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The Indian Group of Seven

Morrisseau, Beardy, Janvier, Carl Ray on right, Cobiness, Odjig, Sanchez
After leaving the Free Press, Gary Scherbain opened Wahsa Gallery that specialized in Woodland art.

The Indian Group of Seven was the moniker Winnipeg Free Press reporter, Gary Scherbain, gave to a group of seven native artists who, in 1973, gave birth to the Professional National Indian Artists Incorporation.

Ten years previously Norval Morrisseau had introduced Ojibwa art to the world. His success inspired other artists to look to their native origins for inspiration to paint memories and imagery that represented their own culture.

Three of those artists were Jackson Beardy, Alex Janvier, and Daphne Odjig. In 1973 they had a group show at the Winnipeg Art Gallery called Treaty Numbers 23, 287, 1171. The numerals were a reference to the numbers given to their respective bands when treaties had been signed with the Canadian government.

The exhibition was ground breaking. For the first time those in the mainstream art world recognized that indigenous modern art was just simple scribblings by a simple people.

To follow up their success, the idea came to formalize a group of native artists that would spread the word about native art and assist up and coming younger native artists. Daphne and Jackson Beardy were the main instigators.

But Jackson Beardy, Eddy Cobiness, Alex Janvier, Norval Morrisseau, Carl Ray and Joe Sanchez met in Daphne Odjig's Winnipeg home and discussed common concerns and possibilities for the future. The Professional National Indian Artists Inc, funded by Indian Affairs, grew out of the meeting. Bill Reid of the Haida nation didn't officially sign on at the time, but participated in some group shows later.

Joe Sanchez, a native American, who was in Canada to escape the draft, was included because Daphne and her husband Chester Beavon had taken him under their wing.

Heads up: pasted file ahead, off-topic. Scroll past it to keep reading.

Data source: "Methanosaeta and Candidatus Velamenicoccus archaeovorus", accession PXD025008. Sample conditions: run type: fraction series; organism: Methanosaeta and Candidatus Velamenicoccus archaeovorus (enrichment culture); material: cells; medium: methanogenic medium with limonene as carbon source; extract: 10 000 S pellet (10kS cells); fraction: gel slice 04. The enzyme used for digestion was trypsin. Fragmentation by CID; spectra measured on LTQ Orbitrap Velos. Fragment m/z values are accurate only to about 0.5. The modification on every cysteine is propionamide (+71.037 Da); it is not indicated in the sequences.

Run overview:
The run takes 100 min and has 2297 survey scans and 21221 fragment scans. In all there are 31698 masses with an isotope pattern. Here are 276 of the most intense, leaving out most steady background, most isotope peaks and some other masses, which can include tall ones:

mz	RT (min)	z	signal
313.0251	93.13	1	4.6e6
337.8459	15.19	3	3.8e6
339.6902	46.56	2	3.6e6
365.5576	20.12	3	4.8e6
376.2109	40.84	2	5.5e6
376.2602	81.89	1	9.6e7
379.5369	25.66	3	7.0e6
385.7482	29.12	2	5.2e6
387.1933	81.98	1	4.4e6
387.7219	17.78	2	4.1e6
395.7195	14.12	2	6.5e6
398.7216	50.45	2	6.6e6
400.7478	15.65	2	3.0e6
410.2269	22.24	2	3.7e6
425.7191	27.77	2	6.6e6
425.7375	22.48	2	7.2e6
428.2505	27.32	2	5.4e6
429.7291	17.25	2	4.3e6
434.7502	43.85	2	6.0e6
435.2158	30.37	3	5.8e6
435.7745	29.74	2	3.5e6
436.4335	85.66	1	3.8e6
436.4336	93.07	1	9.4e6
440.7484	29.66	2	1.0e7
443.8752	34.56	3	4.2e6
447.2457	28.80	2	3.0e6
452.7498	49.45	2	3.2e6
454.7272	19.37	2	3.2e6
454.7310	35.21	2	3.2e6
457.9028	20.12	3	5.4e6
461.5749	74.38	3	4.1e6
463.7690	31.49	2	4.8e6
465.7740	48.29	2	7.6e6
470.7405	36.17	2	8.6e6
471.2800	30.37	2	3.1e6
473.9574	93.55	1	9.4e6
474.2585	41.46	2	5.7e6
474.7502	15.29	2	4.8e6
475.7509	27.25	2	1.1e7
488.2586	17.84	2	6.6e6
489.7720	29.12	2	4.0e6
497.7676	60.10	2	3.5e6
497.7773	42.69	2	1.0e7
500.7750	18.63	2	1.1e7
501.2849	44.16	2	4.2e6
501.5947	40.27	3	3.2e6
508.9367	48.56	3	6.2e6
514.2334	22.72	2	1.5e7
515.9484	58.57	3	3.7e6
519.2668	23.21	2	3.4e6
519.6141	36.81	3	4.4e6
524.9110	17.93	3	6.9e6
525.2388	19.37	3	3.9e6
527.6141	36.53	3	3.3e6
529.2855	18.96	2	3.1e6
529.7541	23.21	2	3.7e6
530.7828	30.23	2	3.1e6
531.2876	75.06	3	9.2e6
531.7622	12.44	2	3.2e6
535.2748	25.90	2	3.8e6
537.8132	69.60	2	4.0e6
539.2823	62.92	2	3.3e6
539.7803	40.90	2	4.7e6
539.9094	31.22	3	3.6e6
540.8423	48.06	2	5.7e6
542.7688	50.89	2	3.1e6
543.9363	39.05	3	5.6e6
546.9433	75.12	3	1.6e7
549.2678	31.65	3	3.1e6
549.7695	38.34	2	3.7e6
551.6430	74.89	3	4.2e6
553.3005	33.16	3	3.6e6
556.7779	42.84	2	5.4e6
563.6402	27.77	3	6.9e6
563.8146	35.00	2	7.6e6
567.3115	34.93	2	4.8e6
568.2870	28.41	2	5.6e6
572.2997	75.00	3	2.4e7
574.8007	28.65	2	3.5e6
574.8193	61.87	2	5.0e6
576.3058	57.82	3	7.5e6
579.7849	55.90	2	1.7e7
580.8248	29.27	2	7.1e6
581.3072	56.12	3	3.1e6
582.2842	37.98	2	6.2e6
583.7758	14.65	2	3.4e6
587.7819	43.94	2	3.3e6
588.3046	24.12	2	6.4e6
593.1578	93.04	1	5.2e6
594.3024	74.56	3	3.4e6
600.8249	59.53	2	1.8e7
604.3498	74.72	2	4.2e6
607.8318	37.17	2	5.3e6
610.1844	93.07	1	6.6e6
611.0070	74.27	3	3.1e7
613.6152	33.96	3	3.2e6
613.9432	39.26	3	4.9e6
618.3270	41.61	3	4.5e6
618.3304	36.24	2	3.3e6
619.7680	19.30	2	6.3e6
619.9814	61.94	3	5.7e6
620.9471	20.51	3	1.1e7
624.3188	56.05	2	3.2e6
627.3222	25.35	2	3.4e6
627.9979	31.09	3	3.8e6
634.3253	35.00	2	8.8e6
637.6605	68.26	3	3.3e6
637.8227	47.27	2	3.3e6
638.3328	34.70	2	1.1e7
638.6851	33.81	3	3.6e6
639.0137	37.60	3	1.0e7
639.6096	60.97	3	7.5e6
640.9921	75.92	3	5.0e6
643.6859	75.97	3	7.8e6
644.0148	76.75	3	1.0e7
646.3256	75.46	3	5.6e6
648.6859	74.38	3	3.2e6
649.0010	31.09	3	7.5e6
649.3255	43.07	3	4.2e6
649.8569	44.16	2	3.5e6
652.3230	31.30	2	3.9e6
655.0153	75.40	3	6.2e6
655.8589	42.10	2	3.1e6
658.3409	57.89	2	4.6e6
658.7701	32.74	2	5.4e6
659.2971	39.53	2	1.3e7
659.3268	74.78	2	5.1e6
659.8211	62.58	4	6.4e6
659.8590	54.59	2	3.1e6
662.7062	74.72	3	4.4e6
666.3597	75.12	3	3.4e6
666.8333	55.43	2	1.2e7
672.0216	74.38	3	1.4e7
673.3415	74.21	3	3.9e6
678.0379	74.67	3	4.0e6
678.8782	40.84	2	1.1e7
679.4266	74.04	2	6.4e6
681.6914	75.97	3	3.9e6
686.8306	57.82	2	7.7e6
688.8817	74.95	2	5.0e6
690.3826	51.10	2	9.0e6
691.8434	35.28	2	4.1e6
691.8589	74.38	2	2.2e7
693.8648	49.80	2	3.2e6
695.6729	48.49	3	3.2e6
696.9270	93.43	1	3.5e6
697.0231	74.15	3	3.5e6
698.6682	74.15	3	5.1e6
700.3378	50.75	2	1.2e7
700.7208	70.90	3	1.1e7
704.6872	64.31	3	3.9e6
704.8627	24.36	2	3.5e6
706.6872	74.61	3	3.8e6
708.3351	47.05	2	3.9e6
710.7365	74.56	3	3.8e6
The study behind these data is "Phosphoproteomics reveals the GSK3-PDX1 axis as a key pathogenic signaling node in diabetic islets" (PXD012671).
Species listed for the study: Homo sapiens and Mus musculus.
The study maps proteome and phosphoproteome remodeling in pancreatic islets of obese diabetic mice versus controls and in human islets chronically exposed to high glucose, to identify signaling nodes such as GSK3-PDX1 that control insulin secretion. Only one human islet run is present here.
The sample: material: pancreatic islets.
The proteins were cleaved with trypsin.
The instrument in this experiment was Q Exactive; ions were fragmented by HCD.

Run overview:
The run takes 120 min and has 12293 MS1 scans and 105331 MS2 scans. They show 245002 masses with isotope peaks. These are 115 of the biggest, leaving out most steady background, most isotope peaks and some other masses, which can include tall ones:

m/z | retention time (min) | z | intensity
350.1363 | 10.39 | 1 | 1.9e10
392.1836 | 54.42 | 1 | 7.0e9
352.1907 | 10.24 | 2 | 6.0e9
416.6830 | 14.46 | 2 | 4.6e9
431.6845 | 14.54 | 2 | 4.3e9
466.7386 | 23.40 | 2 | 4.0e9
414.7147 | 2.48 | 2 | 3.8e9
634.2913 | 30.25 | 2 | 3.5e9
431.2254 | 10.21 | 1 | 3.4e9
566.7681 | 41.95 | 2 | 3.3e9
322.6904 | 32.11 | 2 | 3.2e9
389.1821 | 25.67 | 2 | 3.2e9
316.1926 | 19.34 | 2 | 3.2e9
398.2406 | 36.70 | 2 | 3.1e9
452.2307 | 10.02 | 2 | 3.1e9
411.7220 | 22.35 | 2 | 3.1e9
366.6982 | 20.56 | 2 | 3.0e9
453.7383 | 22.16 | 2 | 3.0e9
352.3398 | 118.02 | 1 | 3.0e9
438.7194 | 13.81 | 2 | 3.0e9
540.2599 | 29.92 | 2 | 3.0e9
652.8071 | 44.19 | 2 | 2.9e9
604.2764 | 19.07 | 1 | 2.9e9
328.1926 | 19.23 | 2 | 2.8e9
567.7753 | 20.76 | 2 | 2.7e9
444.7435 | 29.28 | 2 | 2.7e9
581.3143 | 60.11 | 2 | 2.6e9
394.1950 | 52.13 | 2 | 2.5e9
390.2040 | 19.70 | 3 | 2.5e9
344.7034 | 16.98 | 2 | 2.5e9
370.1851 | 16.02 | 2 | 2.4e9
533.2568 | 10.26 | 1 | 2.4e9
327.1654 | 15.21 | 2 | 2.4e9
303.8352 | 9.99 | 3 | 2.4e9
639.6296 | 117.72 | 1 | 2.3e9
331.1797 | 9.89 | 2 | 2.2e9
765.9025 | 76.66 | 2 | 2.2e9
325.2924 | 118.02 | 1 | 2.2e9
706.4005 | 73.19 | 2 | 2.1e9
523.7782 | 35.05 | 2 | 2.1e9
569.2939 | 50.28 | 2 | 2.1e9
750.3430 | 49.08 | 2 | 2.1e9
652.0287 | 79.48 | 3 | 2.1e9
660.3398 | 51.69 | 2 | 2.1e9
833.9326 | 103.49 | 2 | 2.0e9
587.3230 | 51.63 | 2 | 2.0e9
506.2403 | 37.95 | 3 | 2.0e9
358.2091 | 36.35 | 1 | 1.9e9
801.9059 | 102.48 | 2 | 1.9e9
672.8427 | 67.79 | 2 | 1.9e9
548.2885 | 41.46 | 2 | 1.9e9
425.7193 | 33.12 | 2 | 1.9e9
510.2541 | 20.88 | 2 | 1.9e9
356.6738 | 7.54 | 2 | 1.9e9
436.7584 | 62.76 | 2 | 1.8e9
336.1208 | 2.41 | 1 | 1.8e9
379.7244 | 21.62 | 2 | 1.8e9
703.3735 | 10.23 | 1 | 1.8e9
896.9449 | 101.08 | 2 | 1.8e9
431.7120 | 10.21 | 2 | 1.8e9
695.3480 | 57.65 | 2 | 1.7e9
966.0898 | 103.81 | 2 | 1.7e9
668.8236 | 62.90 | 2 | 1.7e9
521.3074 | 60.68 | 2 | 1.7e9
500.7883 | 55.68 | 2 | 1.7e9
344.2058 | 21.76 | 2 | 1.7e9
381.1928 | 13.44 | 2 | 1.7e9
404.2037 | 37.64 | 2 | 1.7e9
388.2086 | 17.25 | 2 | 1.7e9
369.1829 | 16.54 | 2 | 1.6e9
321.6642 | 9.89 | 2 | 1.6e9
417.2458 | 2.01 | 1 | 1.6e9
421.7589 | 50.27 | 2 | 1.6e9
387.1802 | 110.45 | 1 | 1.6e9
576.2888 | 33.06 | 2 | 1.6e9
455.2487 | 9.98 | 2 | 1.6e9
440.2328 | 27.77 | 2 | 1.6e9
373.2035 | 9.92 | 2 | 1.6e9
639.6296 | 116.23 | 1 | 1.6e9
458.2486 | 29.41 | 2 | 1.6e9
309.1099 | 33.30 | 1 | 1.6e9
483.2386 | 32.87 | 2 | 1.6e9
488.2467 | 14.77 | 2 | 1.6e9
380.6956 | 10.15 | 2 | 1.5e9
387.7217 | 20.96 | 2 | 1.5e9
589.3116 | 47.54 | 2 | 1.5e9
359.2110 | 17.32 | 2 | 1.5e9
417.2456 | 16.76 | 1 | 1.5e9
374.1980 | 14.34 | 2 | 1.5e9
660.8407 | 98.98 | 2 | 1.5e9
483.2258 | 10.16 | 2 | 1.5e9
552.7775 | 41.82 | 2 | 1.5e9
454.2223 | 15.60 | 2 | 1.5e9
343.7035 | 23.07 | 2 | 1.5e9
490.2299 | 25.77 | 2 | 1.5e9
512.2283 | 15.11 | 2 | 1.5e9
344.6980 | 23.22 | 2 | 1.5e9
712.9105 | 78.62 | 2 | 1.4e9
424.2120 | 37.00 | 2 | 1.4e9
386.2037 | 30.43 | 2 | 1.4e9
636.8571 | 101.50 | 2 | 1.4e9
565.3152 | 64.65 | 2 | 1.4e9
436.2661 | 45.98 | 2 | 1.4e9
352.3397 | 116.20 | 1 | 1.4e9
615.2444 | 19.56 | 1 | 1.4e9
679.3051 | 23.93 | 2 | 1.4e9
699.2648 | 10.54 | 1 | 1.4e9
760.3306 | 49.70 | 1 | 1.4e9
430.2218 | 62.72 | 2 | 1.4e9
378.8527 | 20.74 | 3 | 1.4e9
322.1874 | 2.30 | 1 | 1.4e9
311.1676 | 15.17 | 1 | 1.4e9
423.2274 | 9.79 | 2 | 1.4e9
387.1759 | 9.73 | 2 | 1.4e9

Eddy Cobiness was an avid member and it was he who had introduced John Denighy (organizer of the Winnipeg Art Gallery show) to the others.

After the success in Winnipeg, John Denighy and someone from Indian Affairs helped organize three more shows. Daphne recalls the first was at the Wallach Gallery in Ottawa and was followed by a show in Vancouver. The last show featuring the group as a whole was at the Dominion Gallery in Montreal in 1975.

The Indian Group of Seven Influenced a New Generation

I haven't been able to find information that confirms that the group, under the banner of the PNIA, organized any activities that directly benefited young native artists but as individuals some of the group members did so.

Jackson Beardy opened a school for First Nations artists and Daphne and Carl Ray taught at the Manitou Arts Foundation on Shrieber Island during the 1970's and some of those students became the second generation of Woodland artists and are continuing to impact the Canadian native art world.

Although it had a short life and never expanded to include other native artists like Arthur Schilling or even Goyce or Josh Kakegamic in Red Lake, that the Indian Group of Seven existed at all was a critical first step in the development of the concept of Indian art as a part of the Canadian art cultural scene.

Even throughout the 1980's curators and artists were still arguing about whether contemporary native art was a function of the prehistoric/early historic works in museums or whether it had a place in mainstream galleries. For example, in 1989 when the Vancouver Art Gallery produced an exhibition entitled "Beyond History" it specifically named the art of the Canadian Woodland School as 'tribal'.

The Professional National Indian Artists Inc. eventually ceased to exist as an organization as the individual members concentrated on developing their own careers. But they had cleared the way for another generation of Anishnaabe artists.

The Indian Group of Seven Influence

The influence that the Indian Group of Seven made on the development of native art in Canada showed up first on Manitoulin Island, home to Daphne Odjig.

Woodland Art

Although the training, lifestyles and creative motivation of contemporary native artists differ profoundly from their ancient counterparts, today's Woodland Art is sourced by traditional artistic representations used by prehistoric Eastern Woodland Indians.

Woodland Art and Cultural Revitalization

To understand the influence of the contemporary Woodlands School it's worthwhile taking a look at how art revitalized Eastern Woodlands Indian culture in prehistoric times

Other Native Artists

The Ojibwa Connection

Why the Ojibwa feature so prominently in this discussion of First Nations' art.